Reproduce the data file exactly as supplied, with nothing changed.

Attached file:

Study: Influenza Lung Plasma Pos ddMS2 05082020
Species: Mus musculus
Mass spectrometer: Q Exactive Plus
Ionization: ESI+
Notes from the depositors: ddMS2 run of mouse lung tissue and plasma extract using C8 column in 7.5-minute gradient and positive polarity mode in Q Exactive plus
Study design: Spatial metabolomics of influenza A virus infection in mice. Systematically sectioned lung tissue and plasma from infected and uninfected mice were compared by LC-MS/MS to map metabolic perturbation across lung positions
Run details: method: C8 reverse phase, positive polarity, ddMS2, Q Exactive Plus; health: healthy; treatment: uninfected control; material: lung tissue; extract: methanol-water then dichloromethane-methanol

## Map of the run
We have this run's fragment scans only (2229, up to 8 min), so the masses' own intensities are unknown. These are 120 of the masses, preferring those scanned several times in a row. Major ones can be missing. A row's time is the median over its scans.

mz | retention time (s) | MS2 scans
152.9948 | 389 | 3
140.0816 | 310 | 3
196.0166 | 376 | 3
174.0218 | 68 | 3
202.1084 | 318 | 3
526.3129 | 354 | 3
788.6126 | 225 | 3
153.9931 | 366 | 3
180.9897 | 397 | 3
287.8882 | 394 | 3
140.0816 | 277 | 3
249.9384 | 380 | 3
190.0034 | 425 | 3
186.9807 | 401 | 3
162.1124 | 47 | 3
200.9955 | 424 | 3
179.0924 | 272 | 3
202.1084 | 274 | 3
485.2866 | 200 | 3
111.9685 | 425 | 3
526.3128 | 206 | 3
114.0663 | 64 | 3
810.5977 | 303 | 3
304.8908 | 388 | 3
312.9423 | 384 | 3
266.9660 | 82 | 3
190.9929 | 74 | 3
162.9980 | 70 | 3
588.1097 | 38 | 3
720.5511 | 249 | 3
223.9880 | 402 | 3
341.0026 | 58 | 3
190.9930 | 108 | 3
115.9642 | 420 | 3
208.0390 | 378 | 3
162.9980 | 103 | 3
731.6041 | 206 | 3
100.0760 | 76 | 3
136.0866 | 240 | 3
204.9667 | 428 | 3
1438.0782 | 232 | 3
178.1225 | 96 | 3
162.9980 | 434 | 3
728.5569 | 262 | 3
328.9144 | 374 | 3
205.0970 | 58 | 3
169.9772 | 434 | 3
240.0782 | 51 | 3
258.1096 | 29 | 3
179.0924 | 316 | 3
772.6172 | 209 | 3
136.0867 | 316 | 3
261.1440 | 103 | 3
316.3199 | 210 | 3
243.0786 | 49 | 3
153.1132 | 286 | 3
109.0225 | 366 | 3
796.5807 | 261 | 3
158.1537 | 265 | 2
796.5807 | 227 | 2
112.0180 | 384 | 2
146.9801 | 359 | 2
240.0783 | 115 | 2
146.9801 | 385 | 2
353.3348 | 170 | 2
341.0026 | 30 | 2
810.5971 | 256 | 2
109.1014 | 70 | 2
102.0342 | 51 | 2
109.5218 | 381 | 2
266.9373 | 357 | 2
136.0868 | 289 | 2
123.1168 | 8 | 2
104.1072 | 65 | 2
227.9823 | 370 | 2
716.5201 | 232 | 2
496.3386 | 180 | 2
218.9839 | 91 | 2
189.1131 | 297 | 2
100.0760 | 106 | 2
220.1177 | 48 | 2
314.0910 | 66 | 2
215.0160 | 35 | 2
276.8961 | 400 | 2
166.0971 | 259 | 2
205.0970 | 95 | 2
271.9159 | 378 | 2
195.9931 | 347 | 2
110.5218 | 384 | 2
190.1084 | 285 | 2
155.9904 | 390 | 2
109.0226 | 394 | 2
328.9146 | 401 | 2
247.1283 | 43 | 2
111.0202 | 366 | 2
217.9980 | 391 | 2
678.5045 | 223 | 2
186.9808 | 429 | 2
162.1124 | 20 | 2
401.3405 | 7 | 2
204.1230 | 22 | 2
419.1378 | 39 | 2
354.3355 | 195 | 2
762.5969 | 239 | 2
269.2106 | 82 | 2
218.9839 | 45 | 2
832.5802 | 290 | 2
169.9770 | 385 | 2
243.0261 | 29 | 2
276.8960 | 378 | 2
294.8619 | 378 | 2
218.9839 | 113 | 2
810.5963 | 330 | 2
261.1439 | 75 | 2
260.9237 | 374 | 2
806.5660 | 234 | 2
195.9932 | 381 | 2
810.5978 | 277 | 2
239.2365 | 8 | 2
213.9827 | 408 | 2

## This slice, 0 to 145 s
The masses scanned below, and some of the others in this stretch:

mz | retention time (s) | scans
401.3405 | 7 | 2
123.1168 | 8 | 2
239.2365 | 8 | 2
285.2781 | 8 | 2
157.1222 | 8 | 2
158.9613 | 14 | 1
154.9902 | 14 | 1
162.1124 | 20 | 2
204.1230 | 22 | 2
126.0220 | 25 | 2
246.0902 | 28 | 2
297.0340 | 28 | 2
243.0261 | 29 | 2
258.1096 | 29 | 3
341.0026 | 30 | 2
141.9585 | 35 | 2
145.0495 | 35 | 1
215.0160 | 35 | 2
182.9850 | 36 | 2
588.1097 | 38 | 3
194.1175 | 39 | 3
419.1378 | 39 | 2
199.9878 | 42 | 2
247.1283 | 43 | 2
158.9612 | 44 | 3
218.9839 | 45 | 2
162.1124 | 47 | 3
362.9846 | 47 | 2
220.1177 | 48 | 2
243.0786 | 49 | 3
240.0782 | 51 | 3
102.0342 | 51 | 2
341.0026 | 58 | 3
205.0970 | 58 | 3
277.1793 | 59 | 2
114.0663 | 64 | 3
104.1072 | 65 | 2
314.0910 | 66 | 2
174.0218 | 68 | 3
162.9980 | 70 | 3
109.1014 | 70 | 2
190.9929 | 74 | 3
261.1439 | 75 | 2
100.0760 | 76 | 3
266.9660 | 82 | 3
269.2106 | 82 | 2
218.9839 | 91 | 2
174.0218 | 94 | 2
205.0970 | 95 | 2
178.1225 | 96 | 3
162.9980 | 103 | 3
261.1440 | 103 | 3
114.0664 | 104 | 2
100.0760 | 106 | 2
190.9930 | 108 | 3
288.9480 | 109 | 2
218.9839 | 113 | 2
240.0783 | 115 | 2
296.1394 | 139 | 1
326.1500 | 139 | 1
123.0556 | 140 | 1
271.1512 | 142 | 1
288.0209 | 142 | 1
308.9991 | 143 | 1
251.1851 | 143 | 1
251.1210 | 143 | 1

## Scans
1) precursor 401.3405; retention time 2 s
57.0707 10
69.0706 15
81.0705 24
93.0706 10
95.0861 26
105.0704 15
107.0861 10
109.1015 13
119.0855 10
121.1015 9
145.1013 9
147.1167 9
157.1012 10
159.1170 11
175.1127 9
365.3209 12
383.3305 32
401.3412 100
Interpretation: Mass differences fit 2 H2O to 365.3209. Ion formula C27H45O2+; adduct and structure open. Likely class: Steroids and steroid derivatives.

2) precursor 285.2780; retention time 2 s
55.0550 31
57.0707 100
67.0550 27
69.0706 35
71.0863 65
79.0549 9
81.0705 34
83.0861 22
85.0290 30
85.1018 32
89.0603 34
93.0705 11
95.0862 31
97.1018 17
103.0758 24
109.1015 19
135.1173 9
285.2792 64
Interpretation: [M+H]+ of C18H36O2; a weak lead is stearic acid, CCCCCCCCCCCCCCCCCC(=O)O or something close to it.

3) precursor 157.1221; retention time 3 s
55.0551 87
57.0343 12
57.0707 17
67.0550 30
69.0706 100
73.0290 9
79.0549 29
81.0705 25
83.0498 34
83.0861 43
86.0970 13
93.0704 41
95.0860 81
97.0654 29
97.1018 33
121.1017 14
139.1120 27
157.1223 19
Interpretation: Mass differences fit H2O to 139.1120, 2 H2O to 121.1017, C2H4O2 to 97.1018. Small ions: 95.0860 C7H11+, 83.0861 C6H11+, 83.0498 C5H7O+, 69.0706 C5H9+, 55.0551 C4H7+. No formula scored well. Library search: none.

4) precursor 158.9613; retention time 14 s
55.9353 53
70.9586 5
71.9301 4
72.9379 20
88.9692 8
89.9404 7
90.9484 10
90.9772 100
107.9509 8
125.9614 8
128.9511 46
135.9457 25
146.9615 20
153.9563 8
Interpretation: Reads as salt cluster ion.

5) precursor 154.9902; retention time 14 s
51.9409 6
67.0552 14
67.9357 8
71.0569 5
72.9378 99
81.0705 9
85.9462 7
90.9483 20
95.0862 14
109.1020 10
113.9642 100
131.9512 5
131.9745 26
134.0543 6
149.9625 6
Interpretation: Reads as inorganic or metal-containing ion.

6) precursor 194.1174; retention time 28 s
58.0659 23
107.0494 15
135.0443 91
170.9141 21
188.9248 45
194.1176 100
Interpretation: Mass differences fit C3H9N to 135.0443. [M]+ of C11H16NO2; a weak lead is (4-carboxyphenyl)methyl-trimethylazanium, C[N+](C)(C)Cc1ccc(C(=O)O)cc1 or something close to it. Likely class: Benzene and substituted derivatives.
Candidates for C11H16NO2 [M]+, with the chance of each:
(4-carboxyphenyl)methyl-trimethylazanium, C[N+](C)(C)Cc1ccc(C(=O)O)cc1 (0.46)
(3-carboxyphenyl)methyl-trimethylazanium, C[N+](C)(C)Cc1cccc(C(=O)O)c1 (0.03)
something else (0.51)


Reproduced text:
Study: Influenza Lung Plasma Pos ddMS2 05082020
Species: Mus musculus
Mass spectrometer: Q Exactive Plus
Ionization: ESI+
Notes from the depositors: ddMS2 run of mouse lung tissue and plasma extract using C8 column in 7.5-minute gradient and positive polarity mode in Q Exactive plus
Study design: Spatial metabolomics of influenza A virus infection in mice. Systematically sectioned lung tissue and plasma from infected and uninfected mice were compared by LC-MS/MS to map metabolic perturbation across lung positions
Run details: method: C8 reverse phase, positive polarity, ddMS2, Q Exactive Plus; health: healthy; treatment: uninfected control; material: lung tissue; extract: methanol-water then dichloromethane-methanol

## Map of the run
We have this run's fragment scans only (2229, up to 8 min), so the masses' own intensities are unknown. These are 120 of the masses, preferring those scanned several times in a row. Major ones can be missing. A row's time is the median over its scans.

mz | retention time (s) | MS2 scans
152.9948 | 389 | 3
140.0816 | 310 | 3
196.0166 | 376 | 3
174.0218 | 68 | 3
202.1084 | 318 | 3
526.3129 | 354 | 3
788.6126 | 225 | 3
153.9931 | 366 | 3
180.9897 | 397 | 3
287.8882 | 394 | 3
140.0816 | 277 | 3
249.9384 | 380 | 3
190.0034 | 425 | 3
186.9807 | 401 | 3
162.1124 | 47 | 3
200.9955 | 424 | 3
179.0924 | 272 | 3
202.1084 | 274 | 3
485.2866 | 200 | 3
111.9685 | 425 | 3
526.3128 | 206 | 3
114.0663 | 64 | 3
810.5977 | 303 | 3
304.8908 | 388 | 3
312.9423 | 384 | 3
266.9660 | 82 | 3
190.9929 | 74 | 3
162.9980 | 70 | 3
588.1097 | 38 | 3
720.5511 | 249 | 3
223.9880 | 402 | 3
341.0026 | 58 | 3
190.9930 | 108 | 3
115.9642 | 420 | 3
208.0390 | 378 | 3
162.9980 | 103 | 3
731.6041 | 206 | 3
100.0760 | 76 | 3
136.0866 | 240 | 3
204.9667 | 428 | 3
1438.0782 | 232 | 3
178.1225 | 96 | 3
162.9980 | 434 | 3
728.5569 | 262 | 3
328.9144 | 374 | 3
205.0970 | 58 | 3
169.9772 | 434 | 3
240.0782 | 51 | 3
258.1096 | 29 | 3
179.0924 | 316 | 3
772.6172 | 209 | 3
136.0867 | 316 | 3
261.1440 | 103 | 3
316.3199 | 210 | 3
243.0786 | 49 | 3
153.1132 | 286 | 3
109.0225 | 366 | 3
796.5807 | 261 | 3
158.1537 | 265 | 2
796.5807 | 227 | 2
112.0180 | 384 | 2
146.9801 | 359 | 2
240.0783 | 115 | 2
146.9801 | 385 | 2
353.3348 | 170 | 2
341.0026 | 30 | 2
810.5971 | 256 | 2
109.1014 | 70 | 2
102.0342 | 51 | 2
109.5218 | 381 | 2
266.9373 | 357 | 2
136.0868 | 289 | 2
123.1168 | 8 | 2
104.1072 | 65 | 2
227.9823 | 370 | 2
716.5201 | 232 | 2
496.3386 | 180 | 2
218.9839 | 91 | 2
189.1131 | 297 | 2
100.0760 | 106 | 2
220.1177 | 48 | 2
314.0910 | 66 | 2
215.0160 | 35 | 2
276.8961 | 400 | 2
166.0971 | 259 | 2
205.0970 | 95 | 2
271.9159 | 378 | 2
195.9931 | 347 | 2
110.5218 | 384 | 2
190.1084 | 285 | 2
155.9904 | 390 | 2
109.0226 | 394 | 2
328.9146 | 401 | 2
247.1283 | 43 | 2
111.0202 | 366 | 2
217.9980 | 391 | 2
678.5045 | 223 | 2
186.9808 | 429 | 2
162.1124 | 20 | 2
401.3405 | 7 | 2
204.1230 | 22 | 2
419.1378 | 39 | 2
354.3355 | 195 | 2
762.5969 | 239 | 2
269.2106 | 82 | 2
218.9839 | 45 | 2
832.5802 | 290 | 2
169.9770 | 385 | 2
243.0261 | 29 | 2
276.8960 | 378 | 2
294.8619 | 378 | 2
218.9839 | 113 | 2
810.5963 | 330 | 2
261.1439 | 75 | 2
260.9237 | 374 | 2
806.5660 | 234 | 2
195.9932 | 381 | 2
810.5978 | 277 | 2
239.2365 | 8 | 2
213.9827 | 408 | 2

## This slice, 0 to 145 s
The masses scanned below, and some of the others in this stretch:

mz | retention time (s) | scans
401.3405 | 7 | 2
123.1168 | 8 | 2
239.2365 | 8 | 2
285.2781 | 8 | 2
157.1222 | 8 | 2
158.9613 | 14 | 1
154.9902 | 14 | 1
162.1124 | 20 | 2
204.1230 | 22 | 2
126.0220 | 25 | 2
246.0902 | 28 | 2
297.0340 | 28 | 2
243.0261 | 29 | 2
258.1096 | 29 | 3
341.0026 | 30 | 2
141.9585 | 35 | 2
145.0495 | 35 | 1
215.0160 | 35 | 2
182.9850 | 36 | 2
588.1097 | 38 | 3
194.1175 | 39 | 3
419.1378 | 39 | 2
199.9878 | 42 | 2
247.1283 | 43 | 2
158.9612 | 44 | 3
218.9839 | 45 | 2
162.1124 | 47 | 3
362.9846 | 47 | 2
220.1177 | 48 | 2
243.0786 | 49 | 3
240.0782 | 51 | 3
102.0342 | 51 | 2
341.0026 | 58 | 3
205.0970 | 58 | 3
277.1793 | 59 | 2
114.0663 | 64 | 3
104.1072 | 65 | 2
314.0910 | 66 | 2
174.0218 | 68 | 3
162.9980 | 70 | 3
109.1014 | 70 | 2
190.9929 | 74 | 3
261.1439 | 75 | 2
100.0760 | 76 | 3
266.9660 | 82 | 3
269.2106 | 82 | 2
218.9839 | 91 | 2
174.0218 | 94 | 2
205.0970 | 95 | 2
178.1225 | 96 | 3
162.9980 | 103 | 3
261.1440 | 103 | 3
114.0664 | 104 | 2
100.0760 | 106 | 2
190.9930 | 108 | 3
288.9480 | 109 | 2
218.9839 | 113 | 2
240.0783 | 115 | 2
296.1394 | 139 | 1
326.1500 | 139 | 1
123.0556 | 140 | 1
271.1512 | 142 | 1
288.0209 | 142 | 1
308.9991 | 143 | 1
251.1851 | 143 | 1
251.1210 | 143 | 1

## Scans
1) precursor 401.3405; retention time 2 s
57.0707 10
69.0706 15
81.0705 24
93.0706 10
95.0861 26
105.0704 15
107.0861 10
109.1015 13
119.0855 10
121.1015 9
145.1013 9
147.1167 9
157.1012 10
159.1170 11
175.1127 9
365.3209 12
383.3305 32
401.3412 100
Interpretation: Mass differences fit 2 H2O to 365.3209. Ion formula C27H45O2+; adduct and structure open. Likely class: Steroids and steroid derivatives.

2) precursor 285.2780; retention time 2 s
55.0550 31
57.0707 100
67.0550 27
69.0706 35
71.0863 65
79.0549 9
81.0705 34
83.0861 22
85.0290 30
85.1018 32
89.0603 34
93.0705 11
95.0862 31
97.1018 17
103.0758 24
109.1015 19
135.1173 9
285.2792 64
Interpretation: [M+H]+ of C18H36O2; a weak lead is stearic acid, CCCCCCCCCCCCCCCCCC(=O)O or something close to it.

3) precursor 157.1221; retention time 3 s
55.0551 87
57.0343 12
57.0707 17
67.0550 30
69.0706 100
73.0290 9
79.0549 29
81.0705 25
83.0498 34
83.0861 43
86.0970 13
93.0704 41
95.0860 81
97.0654 29
97.1018 33
121.1017 14
139.1120 27
157.1223 19
Interpretation: Mass differences fit H2O to 139.1120, 2 H2O to 121.1017, C2H4O2 to 97.1018. Small ions: 95.0860 C7H11+, 83.0861 C6H11+, 83.0498 C5H7O+, 69.0706 C5H9+, 55.0551 C4H7+. No formula scored well. Library search: none.

4) precursor 158.9613; retention time 14 s
55.9353 53
70.9586 5
71.9301 4
72.9379 20
88.9692 8
89.9404 7
90.9484 10
90.9772 100
107.9509 8
125.9614 8
128.9511 46
135.9457 25
146.9615 20
153.9563 8
Interpretation: Reads as salt cluster ion.

5) precursor 154.9902; retention time 14 s
51.9409 6
67.0552 14
67.9357 8
71.0569 5
72.9378 99
81.0705 9
85.9462 7
90.9483 20
95.0862 14
109.1020 10
113.9642 100
131.9512 5
131.9745 26
134.0543 6
149.9625 6
Interpretation: Reads as inorganic or metal-containing ion.

6) precursor 194.1174; retention time 28 s
58.0659 23
107.0494 15
135.0443 91
170.9141 21
188.9248 45
194.1176 100
Interpretation: Mass differences fit C3H9N to 135.0443. [M]+ of C11H16NO2; a weak lead is (4-carboxyphenyl)methyl-trimethylazanium, C[N+](C)(C)Cc1ccc(C(=O)O)cc1 or something close to it. Likely class: Benzene and substituted derivatives.
Candidates for C11H16NO2 [M]+, with the chance of each:
(4-carboxyphenyl)methyl-trimethylazanium, C[N+](C)(C)Cc1ccc(C(=O)O)cc1 (0.46)
(3-carboxyphenyl)methyl-trimethylazanium, C[N+](C)(C)Cc1cccc(C(=O)O)c1 (0.03)
something else (0.51)